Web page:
By Doug Goodnough
Director of Marketing and Communications
Siena Heights University
April 30, 2018, Adrian, Michigan – Siena Heights University was awarded a five-year grant totaling $641,751 from the National Science Foundation (NSF) as part of the Scholarships in Science, Technology, Engineering, and Mathematics (S-STEM) program. Only five S-STEM grants have been awarded to universities in Michigan with start dates in 2018. Siena Heights is the only private university in Michigan to be awarded this prestigious grant.
The project is titled, “Siena Heights: Applying Psychological Constructs and Student Supports to Improve the Education of Students in STEM (SHAPE STEM).” This project will award tuition scholarships totaling $400,000 over five years to 20 academically talented students from low-income households who wish to major in biology, chemistry or environmental science at Siena Heights.
The program will especially target students with interests in non-medical STEM careers, and there is additional participant support to fund faculty-mentored student research projects and internships.
“We are extremely pleased to receive this grant and would like to thank all who were involved in this process,” said Sister Peg Albert, OP, PhD, President of Siena Heights. “To be the only private institution in Michigan to receive this grant in 2018 is quite an honor. We look forward to implementing this grant and educating future leaders in the STEM field. And we are excited to show what impact the ‘Siena Effect’ can have on these students.”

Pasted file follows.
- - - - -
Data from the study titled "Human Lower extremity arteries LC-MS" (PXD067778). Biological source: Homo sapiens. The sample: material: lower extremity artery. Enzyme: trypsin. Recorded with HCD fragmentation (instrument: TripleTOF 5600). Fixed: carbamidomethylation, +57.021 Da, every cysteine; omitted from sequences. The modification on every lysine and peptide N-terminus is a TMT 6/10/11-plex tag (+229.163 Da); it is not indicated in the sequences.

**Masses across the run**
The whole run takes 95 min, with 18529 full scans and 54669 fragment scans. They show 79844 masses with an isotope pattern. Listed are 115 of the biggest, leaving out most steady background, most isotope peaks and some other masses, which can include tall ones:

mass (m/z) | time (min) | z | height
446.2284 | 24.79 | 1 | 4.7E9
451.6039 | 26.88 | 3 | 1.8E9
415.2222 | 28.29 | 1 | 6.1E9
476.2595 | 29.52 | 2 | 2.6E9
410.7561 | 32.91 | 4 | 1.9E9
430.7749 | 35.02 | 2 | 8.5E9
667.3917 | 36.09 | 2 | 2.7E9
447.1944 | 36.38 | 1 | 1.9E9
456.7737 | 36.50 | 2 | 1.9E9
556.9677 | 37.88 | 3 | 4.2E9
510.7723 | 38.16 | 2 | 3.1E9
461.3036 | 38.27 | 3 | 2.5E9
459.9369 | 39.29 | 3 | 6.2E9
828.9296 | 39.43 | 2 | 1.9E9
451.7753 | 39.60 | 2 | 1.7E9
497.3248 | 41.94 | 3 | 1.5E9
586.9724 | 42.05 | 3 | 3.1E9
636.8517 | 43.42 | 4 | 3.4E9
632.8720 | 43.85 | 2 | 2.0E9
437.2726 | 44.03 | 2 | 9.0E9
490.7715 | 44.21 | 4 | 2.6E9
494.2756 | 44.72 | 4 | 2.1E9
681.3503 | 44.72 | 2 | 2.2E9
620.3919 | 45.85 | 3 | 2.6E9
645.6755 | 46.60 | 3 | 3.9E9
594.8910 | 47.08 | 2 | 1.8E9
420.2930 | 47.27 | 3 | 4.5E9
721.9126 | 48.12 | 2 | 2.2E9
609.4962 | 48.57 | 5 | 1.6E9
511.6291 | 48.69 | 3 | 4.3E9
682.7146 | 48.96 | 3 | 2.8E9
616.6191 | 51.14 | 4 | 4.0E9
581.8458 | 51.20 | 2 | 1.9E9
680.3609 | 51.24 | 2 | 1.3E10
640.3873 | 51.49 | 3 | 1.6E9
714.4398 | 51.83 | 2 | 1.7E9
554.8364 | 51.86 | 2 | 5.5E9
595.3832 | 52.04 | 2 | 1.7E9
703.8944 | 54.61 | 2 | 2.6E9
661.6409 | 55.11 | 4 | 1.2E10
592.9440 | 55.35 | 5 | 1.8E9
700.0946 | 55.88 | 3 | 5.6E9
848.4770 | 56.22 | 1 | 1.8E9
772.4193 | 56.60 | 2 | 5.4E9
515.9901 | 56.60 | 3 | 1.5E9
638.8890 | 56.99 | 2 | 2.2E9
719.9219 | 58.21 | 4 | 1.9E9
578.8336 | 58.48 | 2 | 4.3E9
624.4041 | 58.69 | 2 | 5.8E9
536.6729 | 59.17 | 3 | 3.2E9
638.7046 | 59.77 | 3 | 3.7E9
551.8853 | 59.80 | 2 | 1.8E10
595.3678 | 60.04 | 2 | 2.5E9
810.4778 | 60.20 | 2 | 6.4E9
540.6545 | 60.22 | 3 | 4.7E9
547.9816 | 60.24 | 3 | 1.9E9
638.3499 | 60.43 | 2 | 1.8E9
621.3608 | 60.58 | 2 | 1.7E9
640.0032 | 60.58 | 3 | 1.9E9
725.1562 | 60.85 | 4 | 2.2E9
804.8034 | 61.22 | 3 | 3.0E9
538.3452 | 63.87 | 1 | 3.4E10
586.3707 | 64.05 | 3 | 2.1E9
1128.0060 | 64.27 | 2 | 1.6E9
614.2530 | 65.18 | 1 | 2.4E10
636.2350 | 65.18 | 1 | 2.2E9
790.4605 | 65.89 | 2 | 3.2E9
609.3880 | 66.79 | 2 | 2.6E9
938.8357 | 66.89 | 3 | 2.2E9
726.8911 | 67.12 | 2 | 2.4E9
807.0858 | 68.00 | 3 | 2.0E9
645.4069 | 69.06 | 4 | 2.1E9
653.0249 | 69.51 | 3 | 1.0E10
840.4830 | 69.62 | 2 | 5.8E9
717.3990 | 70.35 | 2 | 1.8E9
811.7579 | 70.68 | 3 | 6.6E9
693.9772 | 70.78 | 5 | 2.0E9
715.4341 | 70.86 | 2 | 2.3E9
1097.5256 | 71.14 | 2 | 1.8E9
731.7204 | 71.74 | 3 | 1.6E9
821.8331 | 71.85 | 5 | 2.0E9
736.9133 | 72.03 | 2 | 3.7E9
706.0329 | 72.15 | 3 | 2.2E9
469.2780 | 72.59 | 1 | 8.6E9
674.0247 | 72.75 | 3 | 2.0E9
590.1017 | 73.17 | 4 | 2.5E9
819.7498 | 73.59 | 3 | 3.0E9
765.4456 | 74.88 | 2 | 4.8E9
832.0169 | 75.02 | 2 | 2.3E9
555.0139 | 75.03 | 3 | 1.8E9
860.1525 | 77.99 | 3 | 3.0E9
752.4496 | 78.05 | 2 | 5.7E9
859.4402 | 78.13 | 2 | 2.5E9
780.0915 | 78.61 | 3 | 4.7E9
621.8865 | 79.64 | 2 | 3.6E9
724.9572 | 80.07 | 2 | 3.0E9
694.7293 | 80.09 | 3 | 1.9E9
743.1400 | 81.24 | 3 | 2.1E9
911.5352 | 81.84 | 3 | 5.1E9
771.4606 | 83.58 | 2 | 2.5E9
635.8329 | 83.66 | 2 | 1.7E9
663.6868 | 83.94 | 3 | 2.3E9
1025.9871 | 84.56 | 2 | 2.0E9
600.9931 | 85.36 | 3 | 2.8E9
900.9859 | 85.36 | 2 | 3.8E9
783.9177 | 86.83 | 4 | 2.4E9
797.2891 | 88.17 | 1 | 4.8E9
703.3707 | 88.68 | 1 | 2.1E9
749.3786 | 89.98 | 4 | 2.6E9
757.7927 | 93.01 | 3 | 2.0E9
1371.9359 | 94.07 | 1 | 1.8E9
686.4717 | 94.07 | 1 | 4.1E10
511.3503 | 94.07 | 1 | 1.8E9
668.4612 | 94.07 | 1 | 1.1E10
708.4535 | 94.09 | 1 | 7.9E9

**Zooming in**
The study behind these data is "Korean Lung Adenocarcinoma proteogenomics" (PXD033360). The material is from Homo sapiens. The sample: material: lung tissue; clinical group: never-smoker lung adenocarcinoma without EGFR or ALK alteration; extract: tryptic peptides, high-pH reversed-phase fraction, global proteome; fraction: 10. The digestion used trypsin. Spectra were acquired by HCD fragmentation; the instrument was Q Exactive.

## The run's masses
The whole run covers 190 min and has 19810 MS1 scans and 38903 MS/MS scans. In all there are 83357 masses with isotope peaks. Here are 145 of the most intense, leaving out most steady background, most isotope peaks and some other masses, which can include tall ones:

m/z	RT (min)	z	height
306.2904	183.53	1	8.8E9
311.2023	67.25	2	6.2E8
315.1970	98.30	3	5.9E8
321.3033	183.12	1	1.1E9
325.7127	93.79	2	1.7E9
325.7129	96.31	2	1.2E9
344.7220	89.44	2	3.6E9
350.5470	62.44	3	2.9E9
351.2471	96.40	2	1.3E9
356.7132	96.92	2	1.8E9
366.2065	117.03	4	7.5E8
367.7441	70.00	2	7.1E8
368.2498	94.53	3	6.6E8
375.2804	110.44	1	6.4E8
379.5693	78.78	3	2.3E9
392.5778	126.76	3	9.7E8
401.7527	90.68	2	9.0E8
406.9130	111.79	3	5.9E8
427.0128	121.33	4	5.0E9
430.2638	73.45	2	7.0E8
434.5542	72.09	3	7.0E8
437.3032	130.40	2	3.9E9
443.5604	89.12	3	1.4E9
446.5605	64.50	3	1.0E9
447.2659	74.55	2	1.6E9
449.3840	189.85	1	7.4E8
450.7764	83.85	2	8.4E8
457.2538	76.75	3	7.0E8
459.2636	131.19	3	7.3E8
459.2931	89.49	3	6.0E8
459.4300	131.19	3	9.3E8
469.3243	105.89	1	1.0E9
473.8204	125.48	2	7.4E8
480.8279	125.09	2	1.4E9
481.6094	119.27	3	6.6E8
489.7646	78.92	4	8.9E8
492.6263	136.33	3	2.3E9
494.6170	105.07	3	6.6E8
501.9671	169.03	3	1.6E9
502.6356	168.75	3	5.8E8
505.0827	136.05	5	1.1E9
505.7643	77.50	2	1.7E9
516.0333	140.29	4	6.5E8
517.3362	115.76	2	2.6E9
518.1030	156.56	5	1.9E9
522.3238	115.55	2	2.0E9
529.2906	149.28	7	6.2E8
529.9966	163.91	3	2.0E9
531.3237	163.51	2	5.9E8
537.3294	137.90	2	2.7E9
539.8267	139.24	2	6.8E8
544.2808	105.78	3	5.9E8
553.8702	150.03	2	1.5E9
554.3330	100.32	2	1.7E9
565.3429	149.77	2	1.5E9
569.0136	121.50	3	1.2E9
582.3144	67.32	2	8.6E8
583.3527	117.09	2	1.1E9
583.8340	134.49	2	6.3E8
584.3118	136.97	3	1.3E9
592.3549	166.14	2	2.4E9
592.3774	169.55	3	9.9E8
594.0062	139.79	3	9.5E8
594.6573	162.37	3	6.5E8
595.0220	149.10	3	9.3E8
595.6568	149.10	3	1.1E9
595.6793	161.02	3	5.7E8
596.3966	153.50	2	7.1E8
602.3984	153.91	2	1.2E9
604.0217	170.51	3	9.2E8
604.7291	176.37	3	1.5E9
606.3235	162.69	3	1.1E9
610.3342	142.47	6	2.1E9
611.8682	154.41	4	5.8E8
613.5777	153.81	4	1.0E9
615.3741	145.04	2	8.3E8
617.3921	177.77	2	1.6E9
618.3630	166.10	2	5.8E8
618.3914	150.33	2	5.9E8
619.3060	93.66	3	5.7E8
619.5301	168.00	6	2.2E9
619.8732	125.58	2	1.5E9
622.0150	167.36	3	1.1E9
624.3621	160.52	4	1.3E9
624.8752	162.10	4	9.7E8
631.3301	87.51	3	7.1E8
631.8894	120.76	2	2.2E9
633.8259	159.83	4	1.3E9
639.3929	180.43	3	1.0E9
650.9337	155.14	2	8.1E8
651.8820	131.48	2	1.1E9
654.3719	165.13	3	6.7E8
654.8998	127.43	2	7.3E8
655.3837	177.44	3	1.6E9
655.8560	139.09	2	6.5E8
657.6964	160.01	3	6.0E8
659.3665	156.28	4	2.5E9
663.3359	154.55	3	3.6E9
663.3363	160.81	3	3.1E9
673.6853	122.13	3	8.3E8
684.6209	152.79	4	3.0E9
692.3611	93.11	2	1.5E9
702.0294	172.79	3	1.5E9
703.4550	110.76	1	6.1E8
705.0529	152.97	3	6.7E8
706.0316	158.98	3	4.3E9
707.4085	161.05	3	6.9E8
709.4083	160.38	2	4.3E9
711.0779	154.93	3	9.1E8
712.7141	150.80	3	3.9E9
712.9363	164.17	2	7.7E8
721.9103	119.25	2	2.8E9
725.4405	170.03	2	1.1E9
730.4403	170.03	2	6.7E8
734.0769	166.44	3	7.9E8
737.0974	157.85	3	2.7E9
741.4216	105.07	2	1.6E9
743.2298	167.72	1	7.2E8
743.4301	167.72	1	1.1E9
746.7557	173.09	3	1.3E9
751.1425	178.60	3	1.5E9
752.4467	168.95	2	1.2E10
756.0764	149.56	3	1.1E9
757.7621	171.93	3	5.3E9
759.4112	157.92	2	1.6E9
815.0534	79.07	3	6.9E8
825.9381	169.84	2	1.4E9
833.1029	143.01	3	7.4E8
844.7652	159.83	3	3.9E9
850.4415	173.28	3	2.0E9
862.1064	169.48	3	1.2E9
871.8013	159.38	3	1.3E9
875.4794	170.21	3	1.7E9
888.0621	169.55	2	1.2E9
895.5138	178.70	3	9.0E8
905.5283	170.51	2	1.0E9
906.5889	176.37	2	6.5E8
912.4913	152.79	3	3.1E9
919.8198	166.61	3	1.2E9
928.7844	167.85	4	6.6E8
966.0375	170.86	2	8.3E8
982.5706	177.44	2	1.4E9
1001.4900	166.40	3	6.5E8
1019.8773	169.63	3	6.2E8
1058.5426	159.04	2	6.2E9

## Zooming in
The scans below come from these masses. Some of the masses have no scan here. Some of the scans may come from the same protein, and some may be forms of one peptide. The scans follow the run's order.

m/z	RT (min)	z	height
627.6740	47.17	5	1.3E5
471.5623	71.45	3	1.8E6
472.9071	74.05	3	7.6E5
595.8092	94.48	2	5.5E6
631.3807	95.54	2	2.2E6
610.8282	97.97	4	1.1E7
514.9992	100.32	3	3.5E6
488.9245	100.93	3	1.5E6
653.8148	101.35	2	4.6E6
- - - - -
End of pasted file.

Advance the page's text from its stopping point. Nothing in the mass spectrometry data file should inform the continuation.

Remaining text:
The grant identifies and addresses many of the barriers to success experienced by low-income and first-generation college students majoring in STEM disciplines. SHAPE STEM scholars in the program will study in living and learning communities, receive extensive faculty mentoring, participate in group research, and attend special SHAPE STEM seminars presented by experts in STEM fields.
The Siena Heights faculty grant team – including Drs. Jun Tsuji, Heather Moody, Steve Wathen, Jeffrey Lindstrom, and Patricia Rousselo – has proposed a variety of recruitment and support services based upon the Unified Learning Model (ULM). They plan to evaluate the impact of these various strategies and services on student recruitment, persistence, graduation, and career placement.
“This NSF support will help Siena Heights University recruit and educate the talented student scholars who will be able to address the environmental challenges related to sustainable food production, clean water, soil chemistry, air quality, chemical recycling, biodiversity and other ecological concerns that impact our social well-being and national security,” said Dr. Tsuji, chair of the Computing, Mathematics and Sciences Division.
“We believe that many of the ULM-based motivational supports will make a measurable and significant improvement in the success of students in difficult STEM disciplines. By disseminating our findings widely, we hope that these kinds of strategies and supports may be adapted and utilized by other higher educational institutions to improve STEM education across the nation.”
The project commenced in April 2018.
For more information about the grant or about Siena Heights University, contact the Office of Undergraduate Admissions at email@example.com or go.sienaheights.edu.